Prepare to pay more for your favorite chicken sandwich
The American appetite for a post COVID-19 pandemic return to normal and popular fast food chicken sandwiches is driving up chicken prices.
"The American consumer has been consuming more chicken recently, so you've got an increased demand of chicken products and you've got less hands on deck that can turn around and put the food to the restaurant," said Zenput CEO Vladik Rikhter. "It creates a bit of havoc. We are up pretty significantly in chicken prices and there's a shortage happening."
Zenput works with restaurants and food stores helping them comply with safety regulations at more than 50,000 locations nationwide. Rikhter told Yahoo Finance Live, his clients will soon raise prices.
"At least from what we're hearing from our customers is that inevitably, there's going to be inflation and price increases coming down the pike," he warned.
Restaurant chains, before the pandemic, were able to purchase chicken at roughly $1.30 a pound, according to Rikhter. "But they're starting to see prices that are two to $2.20 a pound instead," he said.
Wingstop Chief Financial Officer Michael Skipworth recently told Yahoo Finance the chain saw prices for bone-in wings rise 25.8% last quarter but that was lower than the 50% competing chains were paying. "You're actually seeing inflation in all parts of the bird, not just wings," Skipworth said.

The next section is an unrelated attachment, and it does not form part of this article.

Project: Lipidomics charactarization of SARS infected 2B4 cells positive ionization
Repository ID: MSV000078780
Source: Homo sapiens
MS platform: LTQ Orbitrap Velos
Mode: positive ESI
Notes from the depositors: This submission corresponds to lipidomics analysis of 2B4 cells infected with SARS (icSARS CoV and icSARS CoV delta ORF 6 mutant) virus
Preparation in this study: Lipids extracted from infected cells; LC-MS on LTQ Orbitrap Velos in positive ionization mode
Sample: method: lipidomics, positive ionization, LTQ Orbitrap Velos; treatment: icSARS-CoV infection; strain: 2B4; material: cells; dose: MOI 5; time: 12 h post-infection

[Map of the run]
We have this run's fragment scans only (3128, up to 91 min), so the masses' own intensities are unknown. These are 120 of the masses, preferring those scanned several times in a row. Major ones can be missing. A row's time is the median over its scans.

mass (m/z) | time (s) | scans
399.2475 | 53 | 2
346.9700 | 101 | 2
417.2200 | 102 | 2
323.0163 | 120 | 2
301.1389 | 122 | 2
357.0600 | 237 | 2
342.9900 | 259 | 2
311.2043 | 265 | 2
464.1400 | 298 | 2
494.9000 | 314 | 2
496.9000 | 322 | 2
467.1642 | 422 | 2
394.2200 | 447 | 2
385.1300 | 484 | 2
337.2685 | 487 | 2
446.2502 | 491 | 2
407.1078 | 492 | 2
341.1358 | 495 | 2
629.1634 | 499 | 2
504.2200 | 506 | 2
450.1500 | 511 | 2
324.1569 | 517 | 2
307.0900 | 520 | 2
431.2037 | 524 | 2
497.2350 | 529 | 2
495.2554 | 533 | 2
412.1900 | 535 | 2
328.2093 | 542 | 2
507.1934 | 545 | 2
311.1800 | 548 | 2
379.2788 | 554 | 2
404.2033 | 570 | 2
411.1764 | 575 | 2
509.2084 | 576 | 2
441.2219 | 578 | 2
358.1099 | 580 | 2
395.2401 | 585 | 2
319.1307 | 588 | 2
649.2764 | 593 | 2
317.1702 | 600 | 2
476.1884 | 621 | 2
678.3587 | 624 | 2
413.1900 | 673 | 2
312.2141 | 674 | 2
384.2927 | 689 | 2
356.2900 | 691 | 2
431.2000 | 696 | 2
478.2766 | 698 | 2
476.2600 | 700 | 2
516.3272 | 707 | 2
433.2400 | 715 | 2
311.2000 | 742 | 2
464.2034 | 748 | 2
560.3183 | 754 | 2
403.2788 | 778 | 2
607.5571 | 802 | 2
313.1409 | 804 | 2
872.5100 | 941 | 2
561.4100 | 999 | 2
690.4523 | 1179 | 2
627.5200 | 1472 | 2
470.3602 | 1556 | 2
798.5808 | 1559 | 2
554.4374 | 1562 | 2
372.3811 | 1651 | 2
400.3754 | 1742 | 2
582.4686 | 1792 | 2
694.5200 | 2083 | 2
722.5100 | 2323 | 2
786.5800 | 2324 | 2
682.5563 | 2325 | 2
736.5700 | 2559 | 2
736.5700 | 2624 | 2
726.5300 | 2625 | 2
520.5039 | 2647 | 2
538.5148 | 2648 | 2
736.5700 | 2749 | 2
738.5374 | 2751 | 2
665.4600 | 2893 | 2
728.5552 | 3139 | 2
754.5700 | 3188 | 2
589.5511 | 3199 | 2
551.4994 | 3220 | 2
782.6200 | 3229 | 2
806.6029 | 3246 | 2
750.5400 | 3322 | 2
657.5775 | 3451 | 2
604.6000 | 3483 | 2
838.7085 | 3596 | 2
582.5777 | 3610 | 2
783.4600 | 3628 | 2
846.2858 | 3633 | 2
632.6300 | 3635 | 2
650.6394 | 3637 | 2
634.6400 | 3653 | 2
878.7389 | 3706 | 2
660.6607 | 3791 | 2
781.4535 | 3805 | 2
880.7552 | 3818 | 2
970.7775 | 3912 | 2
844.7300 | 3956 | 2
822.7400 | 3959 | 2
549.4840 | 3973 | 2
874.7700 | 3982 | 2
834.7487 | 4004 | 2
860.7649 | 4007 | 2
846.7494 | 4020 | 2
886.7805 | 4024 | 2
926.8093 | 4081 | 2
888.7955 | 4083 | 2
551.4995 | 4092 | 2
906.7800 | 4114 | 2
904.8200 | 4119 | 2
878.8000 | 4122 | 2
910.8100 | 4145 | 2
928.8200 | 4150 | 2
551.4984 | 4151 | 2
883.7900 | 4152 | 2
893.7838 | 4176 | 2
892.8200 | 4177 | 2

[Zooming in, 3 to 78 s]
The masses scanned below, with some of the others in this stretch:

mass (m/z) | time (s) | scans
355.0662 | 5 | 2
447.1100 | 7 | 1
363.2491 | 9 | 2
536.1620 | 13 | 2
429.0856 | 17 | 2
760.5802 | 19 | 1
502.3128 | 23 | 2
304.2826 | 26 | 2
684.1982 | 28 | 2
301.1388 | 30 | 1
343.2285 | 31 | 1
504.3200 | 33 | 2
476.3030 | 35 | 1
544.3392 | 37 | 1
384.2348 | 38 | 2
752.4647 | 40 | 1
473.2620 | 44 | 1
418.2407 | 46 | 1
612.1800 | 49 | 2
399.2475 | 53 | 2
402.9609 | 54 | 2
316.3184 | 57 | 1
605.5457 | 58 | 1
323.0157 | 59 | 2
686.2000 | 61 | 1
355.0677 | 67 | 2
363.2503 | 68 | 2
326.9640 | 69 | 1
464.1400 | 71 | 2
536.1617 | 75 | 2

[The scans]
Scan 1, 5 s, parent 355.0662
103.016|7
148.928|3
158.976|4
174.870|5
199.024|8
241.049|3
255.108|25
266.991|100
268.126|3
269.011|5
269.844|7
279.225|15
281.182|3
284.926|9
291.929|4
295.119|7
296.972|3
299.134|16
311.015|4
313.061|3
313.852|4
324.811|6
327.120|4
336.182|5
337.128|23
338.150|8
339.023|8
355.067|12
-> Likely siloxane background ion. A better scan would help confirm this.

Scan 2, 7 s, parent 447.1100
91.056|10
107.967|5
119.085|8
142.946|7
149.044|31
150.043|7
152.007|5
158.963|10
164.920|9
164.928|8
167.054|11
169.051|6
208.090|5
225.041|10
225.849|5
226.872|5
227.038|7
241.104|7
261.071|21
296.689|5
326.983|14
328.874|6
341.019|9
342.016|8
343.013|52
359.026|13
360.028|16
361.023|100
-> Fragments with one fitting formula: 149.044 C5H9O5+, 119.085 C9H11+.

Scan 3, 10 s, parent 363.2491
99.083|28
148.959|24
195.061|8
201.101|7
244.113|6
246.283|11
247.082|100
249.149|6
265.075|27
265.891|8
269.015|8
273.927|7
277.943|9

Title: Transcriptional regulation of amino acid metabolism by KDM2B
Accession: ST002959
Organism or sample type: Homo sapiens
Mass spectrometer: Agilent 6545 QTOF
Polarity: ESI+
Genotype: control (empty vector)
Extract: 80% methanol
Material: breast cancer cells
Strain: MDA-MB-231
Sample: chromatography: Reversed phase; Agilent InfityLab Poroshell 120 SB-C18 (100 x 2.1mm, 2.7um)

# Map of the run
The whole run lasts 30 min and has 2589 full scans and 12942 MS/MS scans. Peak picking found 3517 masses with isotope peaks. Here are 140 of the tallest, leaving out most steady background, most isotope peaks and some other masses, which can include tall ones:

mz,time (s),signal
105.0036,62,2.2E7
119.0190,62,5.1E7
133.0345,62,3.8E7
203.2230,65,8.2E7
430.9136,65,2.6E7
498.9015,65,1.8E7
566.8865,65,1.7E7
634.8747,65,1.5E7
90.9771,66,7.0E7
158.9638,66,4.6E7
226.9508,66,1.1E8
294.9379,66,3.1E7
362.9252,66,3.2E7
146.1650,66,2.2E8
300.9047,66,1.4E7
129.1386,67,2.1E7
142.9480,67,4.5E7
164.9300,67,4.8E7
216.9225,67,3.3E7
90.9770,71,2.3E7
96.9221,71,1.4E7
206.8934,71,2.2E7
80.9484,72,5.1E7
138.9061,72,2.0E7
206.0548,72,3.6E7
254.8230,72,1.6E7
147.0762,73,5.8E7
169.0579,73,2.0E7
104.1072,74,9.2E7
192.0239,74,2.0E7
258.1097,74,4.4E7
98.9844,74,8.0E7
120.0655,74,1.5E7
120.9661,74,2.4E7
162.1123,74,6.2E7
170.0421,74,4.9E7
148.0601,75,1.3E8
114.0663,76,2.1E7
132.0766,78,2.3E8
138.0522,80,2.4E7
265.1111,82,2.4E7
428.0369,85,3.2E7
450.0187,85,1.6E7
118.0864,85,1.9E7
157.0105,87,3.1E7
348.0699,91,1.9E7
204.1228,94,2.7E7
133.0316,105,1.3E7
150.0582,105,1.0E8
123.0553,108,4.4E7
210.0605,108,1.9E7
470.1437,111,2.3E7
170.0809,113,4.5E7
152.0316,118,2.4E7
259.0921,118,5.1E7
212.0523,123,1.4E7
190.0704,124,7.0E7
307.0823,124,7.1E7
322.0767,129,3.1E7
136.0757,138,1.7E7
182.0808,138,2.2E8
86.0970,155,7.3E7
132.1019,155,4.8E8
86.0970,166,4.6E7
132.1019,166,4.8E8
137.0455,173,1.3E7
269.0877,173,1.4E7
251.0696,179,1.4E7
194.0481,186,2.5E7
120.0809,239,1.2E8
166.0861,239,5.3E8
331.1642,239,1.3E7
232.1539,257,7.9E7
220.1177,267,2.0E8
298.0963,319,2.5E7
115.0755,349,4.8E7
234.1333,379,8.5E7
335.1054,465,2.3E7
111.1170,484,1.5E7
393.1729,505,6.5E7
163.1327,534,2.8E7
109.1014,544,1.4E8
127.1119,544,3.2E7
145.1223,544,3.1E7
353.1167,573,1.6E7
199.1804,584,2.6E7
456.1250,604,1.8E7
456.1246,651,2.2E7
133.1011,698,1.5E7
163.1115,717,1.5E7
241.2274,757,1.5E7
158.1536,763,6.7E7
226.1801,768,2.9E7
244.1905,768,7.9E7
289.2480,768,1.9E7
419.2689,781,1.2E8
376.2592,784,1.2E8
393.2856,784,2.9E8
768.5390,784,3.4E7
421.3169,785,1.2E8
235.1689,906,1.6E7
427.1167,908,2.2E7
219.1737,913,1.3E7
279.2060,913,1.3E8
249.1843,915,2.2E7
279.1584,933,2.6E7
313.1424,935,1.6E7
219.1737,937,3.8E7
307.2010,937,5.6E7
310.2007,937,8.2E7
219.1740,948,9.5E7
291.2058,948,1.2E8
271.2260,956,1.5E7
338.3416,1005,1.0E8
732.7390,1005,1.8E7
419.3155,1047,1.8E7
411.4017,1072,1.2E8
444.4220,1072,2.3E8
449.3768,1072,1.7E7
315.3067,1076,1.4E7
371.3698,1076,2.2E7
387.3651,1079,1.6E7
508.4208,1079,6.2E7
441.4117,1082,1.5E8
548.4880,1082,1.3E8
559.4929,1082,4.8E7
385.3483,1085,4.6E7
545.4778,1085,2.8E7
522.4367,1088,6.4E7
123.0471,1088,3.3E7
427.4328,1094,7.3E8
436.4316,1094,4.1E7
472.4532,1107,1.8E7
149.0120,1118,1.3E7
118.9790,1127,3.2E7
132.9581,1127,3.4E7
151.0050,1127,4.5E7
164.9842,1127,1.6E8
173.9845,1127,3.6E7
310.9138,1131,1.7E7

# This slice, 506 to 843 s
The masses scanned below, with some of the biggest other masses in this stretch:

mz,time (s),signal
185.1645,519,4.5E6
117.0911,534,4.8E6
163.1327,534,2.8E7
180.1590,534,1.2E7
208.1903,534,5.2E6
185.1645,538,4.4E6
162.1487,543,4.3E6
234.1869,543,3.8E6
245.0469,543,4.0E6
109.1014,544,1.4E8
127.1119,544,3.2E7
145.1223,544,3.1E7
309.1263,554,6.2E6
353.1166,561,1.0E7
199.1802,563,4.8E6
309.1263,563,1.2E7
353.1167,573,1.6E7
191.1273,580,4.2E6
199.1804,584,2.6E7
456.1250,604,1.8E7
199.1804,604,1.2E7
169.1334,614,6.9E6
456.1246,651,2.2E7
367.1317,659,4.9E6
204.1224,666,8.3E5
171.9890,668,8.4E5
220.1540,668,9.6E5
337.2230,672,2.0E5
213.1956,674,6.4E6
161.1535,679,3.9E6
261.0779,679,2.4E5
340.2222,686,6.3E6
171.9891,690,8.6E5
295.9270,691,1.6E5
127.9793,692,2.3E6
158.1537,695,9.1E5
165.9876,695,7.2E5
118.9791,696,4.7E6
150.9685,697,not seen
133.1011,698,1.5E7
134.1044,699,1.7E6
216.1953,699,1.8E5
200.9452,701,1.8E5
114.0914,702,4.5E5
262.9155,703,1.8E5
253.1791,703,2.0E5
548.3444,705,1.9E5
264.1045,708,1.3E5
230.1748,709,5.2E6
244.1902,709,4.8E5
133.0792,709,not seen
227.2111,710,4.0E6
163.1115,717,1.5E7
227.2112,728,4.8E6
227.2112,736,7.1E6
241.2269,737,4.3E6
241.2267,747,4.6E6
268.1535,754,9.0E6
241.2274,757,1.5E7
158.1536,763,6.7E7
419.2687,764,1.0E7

Restaurant owners tell Rikhter the increased prices and a shortage of employees are cutting into profit margins. "Not to mention, they've got increased labor costs as well right, a $15 minimum wage, not a lot of folks that are currently in the market looking for new jobs and this is putting immense pressure on these places," he said.
KFC announced this week it needs to fill 20,000 permanent positions nationwide to meet the growing demand. "The open positions will vary by restaurant but will include positions at all levels including hourly team members (cooks, prep and customer service), shift leaders, assistant managers and restaurant general managers," according to a KFC press release.
"The shortage on the supply, on the labor side and the supply of certain products is causing them a lot of strife," Rikhter warned.
He predicts pent-up demand will drive consumers to venture out as more people get vaccinated. "So it's going to cause for some interesting pain over the summer," he predicted, as restaurants and stores try to keep up.
Adam Shapiro is co-anchor of Yahoo Finance Live 3pm to 5pm. Follow him on Twitter @Ajshaps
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